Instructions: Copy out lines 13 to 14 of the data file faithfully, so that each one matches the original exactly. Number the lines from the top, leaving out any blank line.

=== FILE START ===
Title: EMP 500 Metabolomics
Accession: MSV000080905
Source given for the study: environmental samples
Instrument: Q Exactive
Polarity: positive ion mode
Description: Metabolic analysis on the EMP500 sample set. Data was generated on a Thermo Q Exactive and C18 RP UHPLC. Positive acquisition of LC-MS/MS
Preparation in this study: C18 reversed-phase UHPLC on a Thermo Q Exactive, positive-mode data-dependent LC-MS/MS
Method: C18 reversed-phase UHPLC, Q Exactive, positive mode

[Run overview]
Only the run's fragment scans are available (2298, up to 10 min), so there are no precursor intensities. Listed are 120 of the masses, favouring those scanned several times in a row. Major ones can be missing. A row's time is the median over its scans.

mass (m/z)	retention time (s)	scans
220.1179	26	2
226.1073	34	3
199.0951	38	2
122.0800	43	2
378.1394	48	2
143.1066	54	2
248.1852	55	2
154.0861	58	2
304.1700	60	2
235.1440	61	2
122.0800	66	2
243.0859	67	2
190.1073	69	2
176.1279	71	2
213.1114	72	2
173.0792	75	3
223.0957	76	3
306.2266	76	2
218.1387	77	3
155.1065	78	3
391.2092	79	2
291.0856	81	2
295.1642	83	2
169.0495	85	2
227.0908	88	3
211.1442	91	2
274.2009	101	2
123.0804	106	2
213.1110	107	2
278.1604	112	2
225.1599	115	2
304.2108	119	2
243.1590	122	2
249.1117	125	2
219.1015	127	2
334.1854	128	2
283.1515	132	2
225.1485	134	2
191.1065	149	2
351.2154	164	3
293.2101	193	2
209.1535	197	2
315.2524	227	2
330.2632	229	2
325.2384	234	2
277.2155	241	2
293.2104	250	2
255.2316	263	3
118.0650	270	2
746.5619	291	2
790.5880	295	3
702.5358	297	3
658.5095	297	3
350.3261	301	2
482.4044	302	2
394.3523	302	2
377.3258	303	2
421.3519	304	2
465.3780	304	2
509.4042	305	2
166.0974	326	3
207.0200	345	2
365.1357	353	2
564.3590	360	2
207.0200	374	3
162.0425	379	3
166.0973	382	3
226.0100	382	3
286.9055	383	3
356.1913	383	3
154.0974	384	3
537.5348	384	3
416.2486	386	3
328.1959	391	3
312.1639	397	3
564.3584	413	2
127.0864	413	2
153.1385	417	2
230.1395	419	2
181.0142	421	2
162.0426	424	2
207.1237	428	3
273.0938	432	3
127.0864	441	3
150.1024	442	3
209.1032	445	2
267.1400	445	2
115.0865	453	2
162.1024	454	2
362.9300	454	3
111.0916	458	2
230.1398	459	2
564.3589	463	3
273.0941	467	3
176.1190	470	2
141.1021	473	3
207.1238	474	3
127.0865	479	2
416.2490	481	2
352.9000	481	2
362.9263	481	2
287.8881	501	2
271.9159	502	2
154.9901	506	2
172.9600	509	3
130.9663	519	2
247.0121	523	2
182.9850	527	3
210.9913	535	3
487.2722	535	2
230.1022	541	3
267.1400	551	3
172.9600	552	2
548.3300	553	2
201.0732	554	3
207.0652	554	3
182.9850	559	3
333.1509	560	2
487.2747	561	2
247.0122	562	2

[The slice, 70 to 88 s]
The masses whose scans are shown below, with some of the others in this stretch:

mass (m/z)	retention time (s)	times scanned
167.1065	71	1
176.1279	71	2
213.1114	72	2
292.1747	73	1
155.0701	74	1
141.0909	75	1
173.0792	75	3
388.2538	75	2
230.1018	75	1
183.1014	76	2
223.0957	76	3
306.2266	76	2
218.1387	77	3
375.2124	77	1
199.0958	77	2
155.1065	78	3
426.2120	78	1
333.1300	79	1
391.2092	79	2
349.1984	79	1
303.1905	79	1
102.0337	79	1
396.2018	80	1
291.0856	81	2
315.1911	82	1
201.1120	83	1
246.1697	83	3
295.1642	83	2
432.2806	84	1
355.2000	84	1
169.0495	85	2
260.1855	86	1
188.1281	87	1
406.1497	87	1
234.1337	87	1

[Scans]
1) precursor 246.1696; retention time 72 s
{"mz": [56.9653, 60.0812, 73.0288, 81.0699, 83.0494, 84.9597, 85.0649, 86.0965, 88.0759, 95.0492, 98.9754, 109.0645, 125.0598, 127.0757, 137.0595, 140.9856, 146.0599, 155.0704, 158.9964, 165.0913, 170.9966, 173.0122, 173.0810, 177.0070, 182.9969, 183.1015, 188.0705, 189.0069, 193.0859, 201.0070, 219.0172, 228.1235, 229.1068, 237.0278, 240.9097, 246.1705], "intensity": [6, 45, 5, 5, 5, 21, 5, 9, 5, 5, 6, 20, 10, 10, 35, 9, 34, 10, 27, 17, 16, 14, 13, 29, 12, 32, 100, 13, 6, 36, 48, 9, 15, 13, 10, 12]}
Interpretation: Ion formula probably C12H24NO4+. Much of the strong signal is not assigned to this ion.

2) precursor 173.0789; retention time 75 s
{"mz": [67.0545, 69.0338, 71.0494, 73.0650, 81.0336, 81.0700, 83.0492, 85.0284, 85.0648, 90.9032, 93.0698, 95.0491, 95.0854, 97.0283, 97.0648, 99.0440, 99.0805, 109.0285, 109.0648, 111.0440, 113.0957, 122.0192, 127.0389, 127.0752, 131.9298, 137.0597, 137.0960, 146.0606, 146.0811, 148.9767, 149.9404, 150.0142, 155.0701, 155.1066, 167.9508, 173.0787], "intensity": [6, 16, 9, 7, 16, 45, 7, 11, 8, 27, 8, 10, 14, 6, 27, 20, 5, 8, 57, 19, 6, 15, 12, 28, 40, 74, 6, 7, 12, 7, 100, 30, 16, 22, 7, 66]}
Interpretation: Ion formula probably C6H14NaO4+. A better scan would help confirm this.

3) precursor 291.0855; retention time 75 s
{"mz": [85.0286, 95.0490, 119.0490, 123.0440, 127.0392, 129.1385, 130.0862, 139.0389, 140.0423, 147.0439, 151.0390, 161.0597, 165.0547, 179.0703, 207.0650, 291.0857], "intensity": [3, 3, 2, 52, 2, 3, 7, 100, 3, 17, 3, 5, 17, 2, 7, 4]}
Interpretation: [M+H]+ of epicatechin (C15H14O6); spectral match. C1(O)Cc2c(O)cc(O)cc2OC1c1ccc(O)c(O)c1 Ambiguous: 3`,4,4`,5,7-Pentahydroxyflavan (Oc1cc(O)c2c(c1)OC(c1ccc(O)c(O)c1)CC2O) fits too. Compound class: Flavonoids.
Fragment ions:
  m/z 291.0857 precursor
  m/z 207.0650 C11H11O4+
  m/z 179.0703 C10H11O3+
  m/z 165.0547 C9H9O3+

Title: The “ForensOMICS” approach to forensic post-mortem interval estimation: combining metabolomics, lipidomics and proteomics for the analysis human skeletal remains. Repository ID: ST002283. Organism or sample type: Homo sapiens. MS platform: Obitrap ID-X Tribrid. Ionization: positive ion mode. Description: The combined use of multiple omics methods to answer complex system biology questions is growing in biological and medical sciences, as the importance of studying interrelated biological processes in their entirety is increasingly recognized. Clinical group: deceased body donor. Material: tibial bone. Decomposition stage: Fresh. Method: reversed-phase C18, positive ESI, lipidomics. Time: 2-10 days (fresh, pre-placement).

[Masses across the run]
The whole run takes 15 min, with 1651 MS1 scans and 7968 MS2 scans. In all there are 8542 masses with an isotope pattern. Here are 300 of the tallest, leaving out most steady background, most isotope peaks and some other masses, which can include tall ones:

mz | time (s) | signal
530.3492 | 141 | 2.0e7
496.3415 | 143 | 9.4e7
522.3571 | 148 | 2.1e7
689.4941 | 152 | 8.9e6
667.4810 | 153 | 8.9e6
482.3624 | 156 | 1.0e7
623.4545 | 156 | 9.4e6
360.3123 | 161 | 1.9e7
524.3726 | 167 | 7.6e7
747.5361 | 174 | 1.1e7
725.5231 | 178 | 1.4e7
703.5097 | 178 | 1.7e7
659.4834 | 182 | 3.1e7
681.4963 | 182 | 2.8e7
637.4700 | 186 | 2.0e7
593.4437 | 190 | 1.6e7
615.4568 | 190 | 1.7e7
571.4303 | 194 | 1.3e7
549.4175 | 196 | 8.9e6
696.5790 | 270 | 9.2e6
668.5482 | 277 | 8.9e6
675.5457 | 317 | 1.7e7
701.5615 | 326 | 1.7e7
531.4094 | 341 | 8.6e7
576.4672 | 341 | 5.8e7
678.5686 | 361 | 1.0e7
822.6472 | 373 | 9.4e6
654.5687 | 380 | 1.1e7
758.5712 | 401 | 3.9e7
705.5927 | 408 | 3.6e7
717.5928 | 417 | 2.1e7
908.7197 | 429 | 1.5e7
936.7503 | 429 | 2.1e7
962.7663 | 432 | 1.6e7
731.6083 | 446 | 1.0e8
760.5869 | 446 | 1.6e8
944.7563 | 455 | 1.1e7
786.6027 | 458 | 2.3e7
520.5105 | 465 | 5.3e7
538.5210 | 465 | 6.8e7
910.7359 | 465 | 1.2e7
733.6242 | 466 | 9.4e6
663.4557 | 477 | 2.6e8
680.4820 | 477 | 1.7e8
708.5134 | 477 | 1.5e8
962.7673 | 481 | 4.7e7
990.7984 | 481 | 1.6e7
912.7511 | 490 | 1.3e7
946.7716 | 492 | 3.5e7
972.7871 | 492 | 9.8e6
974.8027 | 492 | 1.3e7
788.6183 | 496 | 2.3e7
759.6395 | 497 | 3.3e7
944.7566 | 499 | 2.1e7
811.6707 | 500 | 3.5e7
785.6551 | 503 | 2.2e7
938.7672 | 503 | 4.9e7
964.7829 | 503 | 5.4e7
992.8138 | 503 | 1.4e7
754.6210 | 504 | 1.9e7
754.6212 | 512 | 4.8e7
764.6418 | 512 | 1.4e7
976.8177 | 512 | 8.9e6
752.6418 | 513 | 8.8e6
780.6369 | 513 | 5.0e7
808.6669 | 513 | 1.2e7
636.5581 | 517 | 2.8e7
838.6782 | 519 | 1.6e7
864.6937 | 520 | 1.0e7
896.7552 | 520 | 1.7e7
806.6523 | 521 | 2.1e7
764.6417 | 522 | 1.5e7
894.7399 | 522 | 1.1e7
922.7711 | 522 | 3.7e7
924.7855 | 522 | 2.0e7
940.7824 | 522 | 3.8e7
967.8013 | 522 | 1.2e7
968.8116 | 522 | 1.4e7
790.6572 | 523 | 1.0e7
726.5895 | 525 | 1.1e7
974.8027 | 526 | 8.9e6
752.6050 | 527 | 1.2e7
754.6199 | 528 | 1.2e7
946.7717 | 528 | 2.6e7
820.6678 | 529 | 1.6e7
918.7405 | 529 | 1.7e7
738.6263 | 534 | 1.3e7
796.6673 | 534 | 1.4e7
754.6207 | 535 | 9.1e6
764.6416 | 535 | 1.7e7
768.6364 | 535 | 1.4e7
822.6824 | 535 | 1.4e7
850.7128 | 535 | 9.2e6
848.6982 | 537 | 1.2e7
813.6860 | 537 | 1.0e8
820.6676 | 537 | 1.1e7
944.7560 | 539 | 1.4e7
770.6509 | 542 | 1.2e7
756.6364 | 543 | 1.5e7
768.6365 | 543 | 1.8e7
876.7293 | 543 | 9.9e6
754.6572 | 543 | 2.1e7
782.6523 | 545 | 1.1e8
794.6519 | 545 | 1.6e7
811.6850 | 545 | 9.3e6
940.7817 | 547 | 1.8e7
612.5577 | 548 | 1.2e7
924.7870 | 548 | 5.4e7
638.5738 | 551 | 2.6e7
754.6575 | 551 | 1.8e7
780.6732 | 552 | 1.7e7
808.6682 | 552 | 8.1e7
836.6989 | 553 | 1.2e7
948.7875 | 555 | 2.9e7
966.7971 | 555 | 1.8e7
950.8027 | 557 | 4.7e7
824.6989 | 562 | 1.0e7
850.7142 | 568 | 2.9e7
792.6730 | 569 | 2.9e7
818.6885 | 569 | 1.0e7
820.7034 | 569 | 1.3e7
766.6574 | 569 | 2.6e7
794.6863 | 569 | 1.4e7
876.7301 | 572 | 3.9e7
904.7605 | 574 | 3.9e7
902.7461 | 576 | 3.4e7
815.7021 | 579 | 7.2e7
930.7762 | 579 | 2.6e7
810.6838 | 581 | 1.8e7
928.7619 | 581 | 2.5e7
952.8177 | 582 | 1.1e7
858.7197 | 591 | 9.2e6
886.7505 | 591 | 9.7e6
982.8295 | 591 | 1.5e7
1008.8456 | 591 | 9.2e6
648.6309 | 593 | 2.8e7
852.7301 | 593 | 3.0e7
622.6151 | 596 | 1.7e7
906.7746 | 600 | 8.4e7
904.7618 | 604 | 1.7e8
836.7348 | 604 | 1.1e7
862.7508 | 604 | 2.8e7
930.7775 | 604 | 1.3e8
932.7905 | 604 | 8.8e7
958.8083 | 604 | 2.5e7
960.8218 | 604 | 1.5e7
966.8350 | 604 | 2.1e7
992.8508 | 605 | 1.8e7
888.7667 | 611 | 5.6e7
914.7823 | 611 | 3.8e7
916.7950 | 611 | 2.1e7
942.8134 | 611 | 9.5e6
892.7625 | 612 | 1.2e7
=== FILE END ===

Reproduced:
226.1073	34	3
199.0951	38	2